An appeals court explains its stay on lower judge's mask ruling and casts doubt on parents' case
The court's five-page document explains a decision to place a stay on a ruling by Leon County Judge John Cooper, who said the governor overstepped his authority in the July 30 executive order.
An appeals court Wednesday said a group of parents likely do not have legal standing to challenge an executive order by Gov. Ron DeSantis about school mask mandates and indicated it disagrees with a circuit judge who backed the parents in the case.
The 1st District Court of Appeal issued a five-page document that explained a decision last month to place a stay on a ruling by Leon County Circuit Judge John Cooper. That ruling, which drew widespread attention, said DeSantis overstepped his legal authority in the July 30 executive order seeking to block mask requirements.
The stay has put Cooper’s ruling on hold while an appeal by the DeSantis administration moves forward.
But the document Wednesday, while not a final decision, indicated the Tallahassee-based appeals court agrees with the DeSantis administration on key issues. Among them is that the parents lacked standing to file the challenge.
The appeals court said, in part, that the parents challenged DeSantis’ alleged “usurpation” of authority from county school boards and the Florida Department of Health.
“The appellees (plaintiffs) are a group of parents and public-school students who suffered no injury from any alleged ‘usurpation’ of authority, so they did not appear to have established an injury in fact that could support standing,” the appeals court said.
Also, it said the parents “likely lack standing because the executive order did not appear to take any state action against them.”
In addition, the appeals court said the plaintiffs did not argue that the executive order violated a new state law known as the “Parents’ Bill of Rights” --- but said Cooper relied on the law in ruling against DeSantis and issuing an injunction against state education officials carrying out a ban on mask mandates.
“Despite the absence of any allegation that a state administrative actor was breaching --- or planning to breach --- the Parents’ Bill of Rights, the trial court still ordered the education defendants not to,” the appeals court said Wednesday. “That is, the trial court appeared to have awarded relief that was not requested, based on a theory that was not pleaded. It appeared to us, then, that the trial court issued an injunction that it did not have authority to issue, because the injunction was predicated on matters ‘wholly outside’ the appellees’ causes of action.”
When a three-judge panel of the appeals court put a stay on Cooper’s ruling Sept. 10, it issued only a one-page order. The document Wednesday was a follow-up to provide an explanation of the stay decision.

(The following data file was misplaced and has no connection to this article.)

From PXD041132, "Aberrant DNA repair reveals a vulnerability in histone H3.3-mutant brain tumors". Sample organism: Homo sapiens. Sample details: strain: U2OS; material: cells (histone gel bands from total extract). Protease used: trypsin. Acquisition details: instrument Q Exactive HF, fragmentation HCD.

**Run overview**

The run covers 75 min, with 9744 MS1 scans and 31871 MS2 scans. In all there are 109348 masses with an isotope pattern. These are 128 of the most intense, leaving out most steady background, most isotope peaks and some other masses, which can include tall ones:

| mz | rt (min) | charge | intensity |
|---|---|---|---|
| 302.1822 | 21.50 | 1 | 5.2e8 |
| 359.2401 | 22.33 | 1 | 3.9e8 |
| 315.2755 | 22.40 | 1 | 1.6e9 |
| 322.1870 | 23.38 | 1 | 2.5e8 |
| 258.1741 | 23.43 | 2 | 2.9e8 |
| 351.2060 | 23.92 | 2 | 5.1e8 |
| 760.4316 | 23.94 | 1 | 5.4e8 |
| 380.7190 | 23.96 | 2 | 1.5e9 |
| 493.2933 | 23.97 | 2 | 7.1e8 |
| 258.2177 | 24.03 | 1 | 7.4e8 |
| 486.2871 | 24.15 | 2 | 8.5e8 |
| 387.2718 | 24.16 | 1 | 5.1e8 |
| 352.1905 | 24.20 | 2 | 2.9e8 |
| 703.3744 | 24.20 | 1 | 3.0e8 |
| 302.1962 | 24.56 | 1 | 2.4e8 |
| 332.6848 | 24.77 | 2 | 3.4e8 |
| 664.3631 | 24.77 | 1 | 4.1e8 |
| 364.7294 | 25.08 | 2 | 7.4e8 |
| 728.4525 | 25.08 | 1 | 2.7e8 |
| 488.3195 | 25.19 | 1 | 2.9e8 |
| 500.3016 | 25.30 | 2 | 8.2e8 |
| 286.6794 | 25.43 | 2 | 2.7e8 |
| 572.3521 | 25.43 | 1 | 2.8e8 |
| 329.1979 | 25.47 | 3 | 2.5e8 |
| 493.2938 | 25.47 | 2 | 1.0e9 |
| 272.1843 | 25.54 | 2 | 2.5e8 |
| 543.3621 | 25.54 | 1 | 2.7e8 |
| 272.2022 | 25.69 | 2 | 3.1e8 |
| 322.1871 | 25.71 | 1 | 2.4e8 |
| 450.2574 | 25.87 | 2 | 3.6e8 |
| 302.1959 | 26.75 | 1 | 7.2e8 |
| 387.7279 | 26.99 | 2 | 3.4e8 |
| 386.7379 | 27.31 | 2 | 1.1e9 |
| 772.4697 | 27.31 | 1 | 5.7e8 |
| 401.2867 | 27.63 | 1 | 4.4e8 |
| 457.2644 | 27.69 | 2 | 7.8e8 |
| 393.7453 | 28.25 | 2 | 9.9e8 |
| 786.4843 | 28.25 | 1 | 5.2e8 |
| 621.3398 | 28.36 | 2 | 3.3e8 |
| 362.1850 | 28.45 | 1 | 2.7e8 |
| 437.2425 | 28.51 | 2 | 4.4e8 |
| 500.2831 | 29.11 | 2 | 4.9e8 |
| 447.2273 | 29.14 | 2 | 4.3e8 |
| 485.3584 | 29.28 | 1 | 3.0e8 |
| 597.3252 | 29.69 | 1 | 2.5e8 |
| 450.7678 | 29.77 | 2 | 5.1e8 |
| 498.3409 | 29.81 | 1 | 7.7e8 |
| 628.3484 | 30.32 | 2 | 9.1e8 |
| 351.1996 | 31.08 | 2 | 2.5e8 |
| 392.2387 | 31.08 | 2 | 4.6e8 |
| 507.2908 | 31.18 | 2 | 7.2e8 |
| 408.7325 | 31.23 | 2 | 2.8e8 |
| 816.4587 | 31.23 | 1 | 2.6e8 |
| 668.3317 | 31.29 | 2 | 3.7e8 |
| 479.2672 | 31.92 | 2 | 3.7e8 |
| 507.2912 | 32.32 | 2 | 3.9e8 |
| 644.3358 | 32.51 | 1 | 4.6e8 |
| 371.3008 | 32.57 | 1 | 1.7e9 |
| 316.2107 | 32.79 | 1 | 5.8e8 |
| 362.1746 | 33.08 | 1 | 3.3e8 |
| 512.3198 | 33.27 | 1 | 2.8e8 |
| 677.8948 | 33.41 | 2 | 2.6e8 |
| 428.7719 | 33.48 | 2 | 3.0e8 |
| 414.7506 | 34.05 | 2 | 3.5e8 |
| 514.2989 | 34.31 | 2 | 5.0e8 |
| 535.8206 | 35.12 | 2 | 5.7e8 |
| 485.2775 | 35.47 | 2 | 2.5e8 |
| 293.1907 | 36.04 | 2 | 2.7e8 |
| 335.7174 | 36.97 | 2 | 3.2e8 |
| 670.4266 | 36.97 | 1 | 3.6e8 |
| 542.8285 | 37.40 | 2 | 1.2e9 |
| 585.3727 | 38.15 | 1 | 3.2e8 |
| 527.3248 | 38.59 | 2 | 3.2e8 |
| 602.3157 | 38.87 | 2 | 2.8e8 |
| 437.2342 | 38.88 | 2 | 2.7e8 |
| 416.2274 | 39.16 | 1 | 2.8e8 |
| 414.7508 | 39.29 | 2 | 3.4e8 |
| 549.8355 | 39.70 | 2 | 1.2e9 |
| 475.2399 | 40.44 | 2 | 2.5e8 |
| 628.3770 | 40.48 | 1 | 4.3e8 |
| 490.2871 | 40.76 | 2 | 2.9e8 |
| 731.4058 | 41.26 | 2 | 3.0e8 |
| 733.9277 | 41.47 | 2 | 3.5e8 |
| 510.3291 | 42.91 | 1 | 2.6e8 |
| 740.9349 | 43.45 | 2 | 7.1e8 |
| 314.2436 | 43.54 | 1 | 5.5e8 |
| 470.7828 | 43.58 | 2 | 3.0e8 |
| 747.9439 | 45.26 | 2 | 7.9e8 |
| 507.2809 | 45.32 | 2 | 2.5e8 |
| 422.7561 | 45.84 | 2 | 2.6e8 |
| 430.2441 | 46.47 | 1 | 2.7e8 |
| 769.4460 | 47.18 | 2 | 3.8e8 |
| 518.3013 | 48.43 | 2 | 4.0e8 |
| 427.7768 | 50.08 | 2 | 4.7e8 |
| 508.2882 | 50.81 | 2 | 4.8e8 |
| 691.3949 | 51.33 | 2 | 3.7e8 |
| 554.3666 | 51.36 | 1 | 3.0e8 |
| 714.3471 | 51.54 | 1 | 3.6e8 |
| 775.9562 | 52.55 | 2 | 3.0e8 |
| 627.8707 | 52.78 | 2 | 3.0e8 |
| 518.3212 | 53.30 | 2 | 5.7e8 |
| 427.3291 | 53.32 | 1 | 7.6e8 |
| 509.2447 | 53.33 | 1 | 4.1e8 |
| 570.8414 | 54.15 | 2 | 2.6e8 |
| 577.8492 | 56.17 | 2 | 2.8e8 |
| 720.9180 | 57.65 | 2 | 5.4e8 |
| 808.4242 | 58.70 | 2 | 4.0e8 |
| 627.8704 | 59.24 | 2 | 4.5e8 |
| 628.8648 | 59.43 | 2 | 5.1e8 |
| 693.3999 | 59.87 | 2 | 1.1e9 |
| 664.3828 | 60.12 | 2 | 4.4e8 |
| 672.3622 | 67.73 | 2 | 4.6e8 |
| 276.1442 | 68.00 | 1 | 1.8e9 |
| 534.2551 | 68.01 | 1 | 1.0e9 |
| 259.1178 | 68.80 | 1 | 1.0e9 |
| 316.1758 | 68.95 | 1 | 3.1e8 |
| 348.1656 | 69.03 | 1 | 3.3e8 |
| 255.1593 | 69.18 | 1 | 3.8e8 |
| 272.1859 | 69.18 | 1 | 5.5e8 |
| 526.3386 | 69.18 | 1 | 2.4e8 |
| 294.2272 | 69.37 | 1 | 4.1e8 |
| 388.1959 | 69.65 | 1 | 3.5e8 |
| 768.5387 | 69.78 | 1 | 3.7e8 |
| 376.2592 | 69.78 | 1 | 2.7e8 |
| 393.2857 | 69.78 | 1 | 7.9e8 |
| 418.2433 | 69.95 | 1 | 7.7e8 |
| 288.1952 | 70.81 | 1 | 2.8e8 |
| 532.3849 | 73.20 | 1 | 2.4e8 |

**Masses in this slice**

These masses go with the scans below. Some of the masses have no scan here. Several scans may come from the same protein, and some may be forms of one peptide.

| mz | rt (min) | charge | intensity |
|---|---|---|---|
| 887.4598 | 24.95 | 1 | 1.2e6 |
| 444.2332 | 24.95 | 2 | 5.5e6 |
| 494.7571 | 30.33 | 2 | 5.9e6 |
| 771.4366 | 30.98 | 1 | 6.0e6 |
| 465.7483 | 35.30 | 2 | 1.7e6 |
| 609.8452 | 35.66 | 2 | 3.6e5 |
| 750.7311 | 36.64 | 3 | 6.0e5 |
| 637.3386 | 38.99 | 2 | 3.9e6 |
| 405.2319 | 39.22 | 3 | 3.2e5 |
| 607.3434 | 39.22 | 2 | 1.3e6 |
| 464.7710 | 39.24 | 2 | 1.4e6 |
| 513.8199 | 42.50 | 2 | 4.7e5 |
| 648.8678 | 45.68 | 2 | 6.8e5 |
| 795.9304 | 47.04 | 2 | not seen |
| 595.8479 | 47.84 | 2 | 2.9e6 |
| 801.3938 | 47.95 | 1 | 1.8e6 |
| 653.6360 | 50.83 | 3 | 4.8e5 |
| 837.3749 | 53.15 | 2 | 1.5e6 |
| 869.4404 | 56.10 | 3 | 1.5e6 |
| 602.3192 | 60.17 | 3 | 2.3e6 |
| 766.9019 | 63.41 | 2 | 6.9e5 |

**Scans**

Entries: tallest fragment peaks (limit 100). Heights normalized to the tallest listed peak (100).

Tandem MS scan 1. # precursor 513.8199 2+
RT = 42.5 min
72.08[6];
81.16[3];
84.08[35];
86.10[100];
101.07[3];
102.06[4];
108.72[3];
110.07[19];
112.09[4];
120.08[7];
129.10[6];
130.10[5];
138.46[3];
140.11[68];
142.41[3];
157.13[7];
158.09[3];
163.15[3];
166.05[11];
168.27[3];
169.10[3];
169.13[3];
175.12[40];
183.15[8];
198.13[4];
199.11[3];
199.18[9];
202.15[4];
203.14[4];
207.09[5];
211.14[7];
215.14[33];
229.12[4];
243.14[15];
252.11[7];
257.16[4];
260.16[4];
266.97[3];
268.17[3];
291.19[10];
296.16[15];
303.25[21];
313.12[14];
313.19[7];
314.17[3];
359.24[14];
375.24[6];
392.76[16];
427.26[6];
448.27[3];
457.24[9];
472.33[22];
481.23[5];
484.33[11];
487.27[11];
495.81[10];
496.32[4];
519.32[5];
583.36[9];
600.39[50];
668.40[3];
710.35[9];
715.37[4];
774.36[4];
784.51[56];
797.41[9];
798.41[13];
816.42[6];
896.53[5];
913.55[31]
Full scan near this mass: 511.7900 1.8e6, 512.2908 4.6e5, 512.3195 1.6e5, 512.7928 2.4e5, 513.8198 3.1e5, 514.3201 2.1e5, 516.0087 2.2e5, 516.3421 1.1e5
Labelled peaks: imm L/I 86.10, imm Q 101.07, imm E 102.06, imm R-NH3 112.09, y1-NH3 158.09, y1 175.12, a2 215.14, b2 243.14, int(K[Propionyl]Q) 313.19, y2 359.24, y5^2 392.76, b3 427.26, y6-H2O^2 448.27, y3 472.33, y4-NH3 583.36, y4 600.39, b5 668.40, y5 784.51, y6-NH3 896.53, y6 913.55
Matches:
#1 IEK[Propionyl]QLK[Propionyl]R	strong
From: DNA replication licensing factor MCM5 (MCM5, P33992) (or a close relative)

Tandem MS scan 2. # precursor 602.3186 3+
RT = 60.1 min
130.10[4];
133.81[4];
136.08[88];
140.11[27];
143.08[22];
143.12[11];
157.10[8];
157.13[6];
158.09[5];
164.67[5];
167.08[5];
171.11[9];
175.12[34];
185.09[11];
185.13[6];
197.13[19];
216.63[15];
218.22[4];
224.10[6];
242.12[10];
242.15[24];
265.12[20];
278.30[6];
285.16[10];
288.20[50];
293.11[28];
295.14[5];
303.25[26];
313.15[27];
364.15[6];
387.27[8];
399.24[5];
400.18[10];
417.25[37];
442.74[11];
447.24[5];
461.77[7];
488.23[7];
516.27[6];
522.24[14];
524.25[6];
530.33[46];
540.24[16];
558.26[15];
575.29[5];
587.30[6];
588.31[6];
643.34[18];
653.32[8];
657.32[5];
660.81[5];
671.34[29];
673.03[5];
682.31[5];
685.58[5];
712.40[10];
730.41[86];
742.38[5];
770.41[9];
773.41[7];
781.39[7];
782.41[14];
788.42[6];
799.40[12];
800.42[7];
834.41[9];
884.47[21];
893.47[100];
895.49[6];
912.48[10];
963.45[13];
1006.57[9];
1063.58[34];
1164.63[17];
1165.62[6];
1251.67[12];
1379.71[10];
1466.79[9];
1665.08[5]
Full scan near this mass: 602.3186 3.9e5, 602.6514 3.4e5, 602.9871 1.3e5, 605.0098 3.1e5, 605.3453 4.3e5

The parents from various parts of the state filed the lawsuit Aug. 6, about a week after DeSantis issued the executive order. Following the executive order, the Florida Department of Health issued a rule --- and later a revised rule --- that said parents should have the right to opt out of student mask requirements.
While DeSantis argues parents should be able to decide whether their children wear masks, some districts bucked the executive order and the Department of Health rules, only allowing students to forgo masks if they had documented medical reasons. That has led to Education Commissioner Richard Corcoran to pursue financial penalties against districts that didn’t comply.
In his Sept. 2 ruling in favor of the parents, Cooper said the Parents’ Bill of Rights “does not ban school board facemask mandates” and that the state’s move to impose a ban exceeded its authority.
“The statute expressly permits school boards to adopt policies regarding the health care of students (such as a facemask mandate) even if a parent disagrees with the policy,” Cooper wrote. “The statute requires only that the policy be reasonable, is necessary to achieve a compelling state interest and be narrowly tailored and not otherwise served by a less restrictive means. The actions of the defendants do not pass constitutional muster because they seek to deprive the school boards in advance and without their right to show reasonableness of such a policy.”
Attorneys for the state and the parents filed a joint motion last week asking for “expedited” handling of the appeal. The court had not responded to the motion Wednesday, according to an online docket.